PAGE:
Nevermind food photos. What could be more photogenic that Miss Tis cand her chocolate face? Much nicer that any daffodilly pudding plate.

It's Martha's turn to pick the menu next week. She just wants beans then a sponge pudding covered in whipped cream and sprinkles. We will add sausage and mash to the beans for a more balanced meal.

When it is my turn to choose (I'm last because I'm the oldest) there will be plum torte for dessert.

Sunday, February 26, 2017

Every Picture: Heavenly Chocolate Pudding

On most Mondays, I make dinner for Zoe and family and last year I came up with the idea of letting people choose, in turn, what I should prepare. It saves me having to rack my brain wondering what to cook. Monday Dinners are seasonal and tie in with the gardening year. They usually finish in November and begin again in February. Tomorrow, the first dinner of the year will be Evie's choice and we have already discussed the menu. We're having pepperoni pizza and Heavenly Chocolate Pudding. Evie always chooses chocolate pudding and there must be lots of chocolate sauce as that is her favourite part.

Other accompaniments have been added as time went on. She asked for ice cream and that was very good. Of course, I chose vanilla but Evie found this rather dull so now we have steamed chocolate pudding, lashings of chocolate sauce and popping candy ice cream. It's very easy to prepare too. Can't wait for tomorrow although I'm not convinced about the popping candy but, it is Evie's choice.

Here's one I prepared earlier. If I remember I'll see if I can get a picture of Evie's chocolate face for tomorrow's post. Cannot wait for February to be gone so I can have a day or two off blogging.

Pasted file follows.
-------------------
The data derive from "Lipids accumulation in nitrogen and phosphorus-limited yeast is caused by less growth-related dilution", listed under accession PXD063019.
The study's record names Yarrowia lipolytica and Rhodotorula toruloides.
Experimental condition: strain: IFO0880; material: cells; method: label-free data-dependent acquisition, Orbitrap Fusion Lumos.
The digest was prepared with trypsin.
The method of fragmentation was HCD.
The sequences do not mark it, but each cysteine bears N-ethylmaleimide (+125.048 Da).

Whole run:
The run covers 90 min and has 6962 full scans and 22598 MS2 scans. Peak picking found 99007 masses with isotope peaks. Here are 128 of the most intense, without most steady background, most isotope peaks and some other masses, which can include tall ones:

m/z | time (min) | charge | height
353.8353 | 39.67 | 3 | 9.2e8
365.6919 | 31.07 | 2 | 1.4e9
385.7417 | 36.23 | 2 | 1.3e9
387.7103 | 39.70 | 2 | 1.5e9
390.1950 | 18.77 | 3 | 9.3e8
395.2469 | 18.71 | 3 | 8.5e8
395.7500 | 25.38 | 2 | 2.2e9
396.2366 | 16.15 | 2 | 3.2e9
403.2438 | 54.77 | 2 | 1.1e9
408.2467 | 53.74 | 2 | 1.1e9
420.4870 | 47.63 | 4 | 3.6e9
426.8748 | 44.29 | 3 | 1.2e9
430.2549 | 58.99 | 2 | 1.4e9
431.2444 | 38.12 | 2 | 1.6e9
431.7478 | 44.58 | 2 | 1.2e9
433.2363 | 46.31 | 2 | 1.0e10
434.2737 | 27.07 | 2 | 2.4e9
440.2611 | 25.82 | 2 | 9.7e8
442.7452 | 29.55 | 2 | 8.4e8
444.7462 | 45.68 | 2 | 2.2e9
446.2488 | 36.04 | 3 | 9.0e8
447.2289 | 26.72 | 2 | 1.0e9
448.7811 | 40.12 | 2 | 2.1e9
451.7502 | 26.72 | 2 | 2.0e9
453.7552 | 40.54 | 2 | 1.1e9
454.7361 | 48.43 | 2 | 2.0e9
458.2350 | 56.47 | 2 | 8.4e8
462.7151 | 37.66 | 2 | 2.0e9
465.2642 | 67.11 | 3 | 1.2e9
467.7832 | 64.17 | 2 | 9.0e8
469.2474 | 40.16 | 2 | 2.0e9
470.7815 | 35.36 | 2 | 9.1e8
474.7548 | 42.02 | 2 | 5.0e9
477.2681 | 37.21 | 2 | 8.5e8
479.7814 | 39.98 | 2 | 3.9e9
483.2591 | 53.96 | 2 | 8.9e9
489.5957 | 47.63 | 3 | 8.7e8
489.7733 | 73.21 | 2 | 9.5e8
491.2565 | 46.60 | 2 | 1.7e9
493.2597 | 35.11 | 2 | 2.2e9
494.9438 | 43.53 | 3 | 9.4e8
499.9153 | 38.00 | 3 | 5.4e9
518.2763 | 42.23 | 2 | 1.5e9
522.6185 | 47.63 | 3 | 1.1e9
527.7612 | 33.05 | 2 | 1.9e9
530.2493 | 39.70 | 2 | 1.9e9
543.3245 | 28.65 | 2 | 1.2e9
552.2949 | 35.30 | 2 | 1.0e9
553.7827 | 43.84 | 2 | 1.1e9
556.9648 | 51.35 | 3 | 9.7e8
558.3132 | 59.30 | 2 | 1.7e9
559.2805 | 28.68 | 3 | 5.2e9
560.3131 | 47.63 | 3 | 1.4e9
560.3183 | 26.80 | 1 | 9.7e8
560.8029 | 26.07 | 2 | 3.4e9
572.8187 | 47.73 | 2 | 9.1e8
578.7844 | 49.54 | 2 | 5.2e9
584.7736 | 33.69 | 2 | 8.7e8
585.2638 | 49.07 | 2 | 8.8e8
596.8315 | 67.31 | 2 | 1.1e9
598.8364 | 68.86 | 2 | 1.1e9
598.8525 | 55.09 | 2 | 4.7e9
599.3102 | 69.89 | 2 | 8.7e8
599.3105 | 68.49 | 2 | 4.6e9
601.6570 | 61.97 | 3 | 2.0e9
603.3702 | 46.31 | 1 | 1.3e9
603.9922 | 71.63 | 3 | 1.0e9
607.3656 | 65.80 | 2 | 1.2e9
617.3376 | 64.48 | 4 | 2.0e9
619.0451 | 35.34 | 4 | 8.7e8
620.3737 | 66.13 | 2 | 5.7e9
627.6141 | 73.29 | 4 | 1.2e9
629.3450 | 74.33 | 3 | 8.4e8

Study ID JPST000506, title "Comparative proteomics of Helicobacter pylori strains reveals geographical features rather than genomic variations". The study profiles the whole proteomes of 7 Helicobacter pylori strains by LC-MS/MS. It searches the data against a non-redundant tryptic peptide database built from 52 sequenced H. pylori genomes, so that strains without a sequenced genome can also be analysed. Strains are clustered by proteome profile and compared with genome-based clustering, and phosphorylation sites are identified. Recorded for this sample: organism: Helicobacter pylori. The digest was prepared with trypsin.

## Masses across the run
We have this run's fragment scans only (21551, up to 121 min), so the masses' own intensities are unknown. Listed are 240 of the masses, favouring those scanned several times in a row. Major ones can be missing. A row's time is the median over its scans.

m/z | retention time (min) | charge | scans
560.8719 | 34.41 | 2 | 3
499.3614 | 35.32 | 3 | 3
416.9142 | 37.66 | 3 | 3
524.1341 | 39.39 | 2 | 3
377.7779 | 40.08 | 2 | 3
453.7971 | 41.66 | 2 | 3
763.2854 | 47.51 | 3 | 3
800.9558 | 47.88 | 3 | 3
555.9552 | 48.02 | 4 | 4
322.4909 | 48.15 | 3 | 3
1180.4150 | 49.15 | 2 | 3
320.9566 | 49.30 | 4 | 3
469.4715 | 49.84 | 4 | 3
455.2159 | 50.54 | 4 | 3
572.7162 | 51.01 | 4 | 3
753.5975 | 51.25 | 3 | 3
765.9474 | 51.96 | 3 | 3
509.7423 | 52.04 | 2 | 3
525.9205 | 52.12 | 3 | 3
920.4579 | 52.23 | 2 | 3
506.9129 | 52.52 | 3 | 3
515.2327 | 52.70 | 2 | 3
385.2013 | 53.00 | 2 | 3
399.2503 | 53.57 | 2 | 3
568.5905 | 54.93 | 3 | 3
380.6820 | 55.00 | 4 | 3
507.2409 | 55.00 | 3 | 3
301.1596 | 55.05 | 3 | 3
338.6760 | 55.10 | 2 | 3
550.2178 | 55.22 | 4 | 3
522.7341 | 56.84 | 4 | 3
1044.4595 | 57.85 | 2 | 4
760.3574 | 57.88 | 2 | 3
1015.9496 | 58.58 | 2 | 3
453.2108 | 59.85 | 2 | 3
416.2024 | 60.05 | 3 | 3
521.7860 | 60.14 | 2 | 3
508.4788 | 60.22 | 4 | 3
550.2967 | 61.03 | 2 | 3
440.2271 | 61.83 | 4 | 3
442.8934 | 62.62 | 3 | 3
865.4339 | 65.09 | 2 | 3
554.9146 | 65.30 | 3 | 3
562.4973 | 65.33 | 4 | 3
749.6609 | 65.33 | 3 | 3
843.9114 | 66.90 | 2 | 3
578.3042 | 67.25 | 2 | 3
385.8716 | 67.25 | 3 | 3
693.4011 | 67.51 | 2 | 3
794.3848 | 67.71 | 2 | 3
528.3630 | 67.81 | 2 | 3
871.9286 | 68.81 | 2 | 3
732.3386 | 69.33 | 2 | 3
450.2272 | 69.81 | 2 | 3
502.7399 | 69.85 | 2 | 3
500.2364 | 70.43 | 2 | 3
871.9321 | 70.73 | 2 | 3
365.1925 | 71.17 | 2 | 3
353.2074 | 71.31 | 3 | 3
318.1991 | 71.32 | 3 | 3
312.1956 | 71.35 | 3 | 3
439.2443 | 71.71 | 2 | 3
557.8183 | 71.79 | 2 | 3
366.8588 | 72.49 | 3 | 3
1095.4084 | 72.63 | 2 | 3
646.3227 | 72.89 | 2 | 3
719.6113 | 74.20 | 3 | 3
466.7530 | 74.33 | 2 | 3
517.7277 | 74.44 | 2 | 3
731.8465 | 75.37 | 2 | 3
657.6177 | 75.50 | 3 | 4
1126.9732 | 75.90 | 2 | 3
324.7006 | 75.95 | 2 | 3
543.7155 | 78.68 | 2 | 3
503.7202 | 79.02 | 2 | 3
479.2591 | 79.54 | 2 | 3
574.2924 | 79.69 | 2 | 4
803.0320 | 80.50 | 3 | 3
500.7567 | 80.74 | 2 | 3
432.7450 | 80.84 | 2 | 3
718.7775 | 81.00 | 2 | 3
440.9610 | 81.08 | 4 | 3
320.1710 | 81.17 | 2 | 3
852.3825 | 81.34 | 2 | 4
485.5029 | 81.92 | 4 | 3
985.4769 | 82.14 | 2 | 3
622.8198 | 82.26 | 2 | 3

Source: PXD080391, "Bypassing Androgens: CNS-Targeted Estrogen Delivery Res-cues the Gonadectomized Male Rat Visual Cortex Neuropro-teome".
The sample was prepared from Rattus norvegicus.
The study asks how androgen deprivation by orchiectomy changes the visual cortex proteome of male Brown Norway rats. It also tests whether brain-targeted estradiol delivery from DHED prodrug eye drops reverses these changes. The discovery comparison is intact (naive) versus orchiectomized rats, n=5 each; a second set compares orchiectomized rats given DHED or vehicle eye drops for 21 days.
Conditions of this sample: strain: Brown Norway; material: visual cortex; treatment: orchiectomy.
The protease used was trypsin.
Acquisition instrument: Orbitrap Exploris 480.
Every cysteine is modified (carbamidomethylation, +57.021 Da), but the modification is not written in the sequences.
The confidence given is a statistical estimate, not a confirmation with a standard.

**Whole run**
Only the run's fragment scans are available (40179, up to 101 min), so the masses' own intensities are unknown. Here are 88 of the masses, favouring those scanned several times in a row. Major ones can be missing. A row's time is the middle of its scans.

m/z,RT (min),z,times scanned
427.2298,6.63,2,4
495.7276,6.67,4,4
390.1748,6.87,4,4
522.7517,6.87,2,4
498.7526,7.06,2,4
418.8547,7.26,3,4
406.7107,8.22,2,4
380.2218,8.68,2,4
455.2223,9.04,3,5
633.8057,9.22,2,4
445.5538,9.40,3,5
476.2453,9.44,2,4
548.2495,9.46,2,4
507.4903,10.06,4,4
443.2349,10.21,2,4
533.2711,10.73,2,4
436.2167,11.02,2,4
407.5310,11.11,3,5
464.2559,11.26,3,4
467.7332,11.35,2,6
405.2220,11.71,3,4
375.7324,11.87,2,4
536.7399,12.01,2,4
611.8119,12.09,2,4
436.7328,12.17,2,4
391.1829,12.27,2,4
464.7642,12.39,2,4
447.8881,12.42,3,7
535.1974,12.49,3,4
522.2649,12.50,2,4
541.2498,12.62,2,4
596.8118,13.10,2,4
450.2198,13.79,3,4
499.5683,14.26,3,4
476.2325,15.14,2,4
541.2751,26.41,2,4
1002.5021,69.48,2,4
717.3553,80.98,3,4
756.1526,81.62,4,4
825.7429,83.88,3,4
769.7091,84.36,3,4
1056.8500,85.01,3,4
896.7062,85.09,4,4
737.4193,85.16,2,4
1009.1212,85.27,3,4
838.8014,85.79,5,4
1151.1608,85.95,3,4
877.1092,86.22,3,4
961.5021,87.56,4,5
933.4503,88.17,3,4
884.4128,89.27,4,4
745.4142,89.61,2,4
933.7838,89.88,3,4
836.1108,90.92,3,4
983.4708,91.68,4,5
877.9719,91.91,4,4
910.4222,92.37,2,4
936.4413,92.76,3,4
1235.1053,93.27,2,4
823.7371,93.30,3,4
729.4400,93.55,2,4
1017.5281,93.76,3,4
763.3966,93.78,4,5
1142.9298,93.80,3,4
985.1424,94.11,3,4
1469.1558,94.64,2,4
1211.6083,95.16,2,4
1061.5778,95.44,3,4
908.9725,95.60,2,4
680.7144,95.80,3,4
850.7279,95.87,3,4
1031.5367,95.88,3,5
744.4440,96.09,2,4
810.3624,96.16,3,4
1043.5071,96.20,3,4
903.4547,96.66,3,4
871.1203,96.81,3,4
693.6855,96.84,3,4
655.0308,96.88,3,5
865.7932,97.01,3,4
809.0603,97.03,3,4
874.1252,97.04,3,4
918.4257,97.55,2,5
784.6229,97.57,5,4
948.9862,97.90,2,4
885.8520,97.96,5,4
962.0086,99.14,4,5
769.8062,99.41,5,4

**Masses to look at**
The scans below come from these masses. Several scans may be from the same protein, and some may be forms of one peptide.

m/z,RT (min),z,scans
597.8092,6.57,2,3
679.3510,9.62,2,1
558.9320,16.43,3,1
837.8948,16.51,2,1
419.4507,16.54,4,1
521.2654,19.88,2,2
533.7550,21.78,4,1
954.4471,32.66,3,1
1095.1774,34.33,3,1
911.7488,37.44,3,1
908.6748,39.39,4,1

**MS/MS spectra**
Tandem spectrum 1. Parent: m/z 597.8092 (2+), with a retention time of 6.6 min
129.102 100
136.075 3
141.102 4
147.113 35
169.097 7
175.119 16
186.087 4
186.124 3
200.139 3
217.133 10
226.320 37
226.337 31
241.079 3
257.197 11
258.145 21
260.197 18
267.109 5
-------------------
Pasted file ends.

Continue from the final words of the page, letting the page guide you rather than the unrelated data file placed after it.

In other news, would you ever let Quinn babysit your kid? Homeland this evening was nail-bitingly good.

Saturday, February 25, 2017

Every Picture: Altered Realities

Tonight I am mostly drinking red wine and hanging out with some old and dear friends. Our conversation has been about altered reality and, this being a public platform read on occasion by people who may well approach me at a funeral and say, "Hi Nelly, been reading your blog, the one about mushrooms" I feel that I cannot elaborate too greatly. To make up for this I'm showing some photographs 'altered' and 'enhanced' by the photo app Dreamscope.

 Nelly at 20, original photo a 'selfie'.

Exuberant, original picture by ZMB

Hannah by me. I think she looks like Carrie from Homeland, only happier

Friday, February 24, 2017

Every Picture: Then and Now, Curfew Tower

Curfew Tower in the olden days.

The Curfew Tower, in the centre of Cushendall village, was built around 200 years ago by the local landowner, Francis Turnly. Its purpose then was to confine riotous prisoners. The tower, also known as Turnly’s Folly is four storeys and 40 feet high. It is built from red sandstone rubble and has a medieval appearance with turrets and a narrow ironclad door.

It is currently owned by artist Bill Drummond, formerly of The KLF and the K Foundation. Famous for burning a million pounds in 1994. Since 1999 the Tower has been run as an artist residency

Cushendall and Curfew Tower now. As usual, the village is choked with traffic.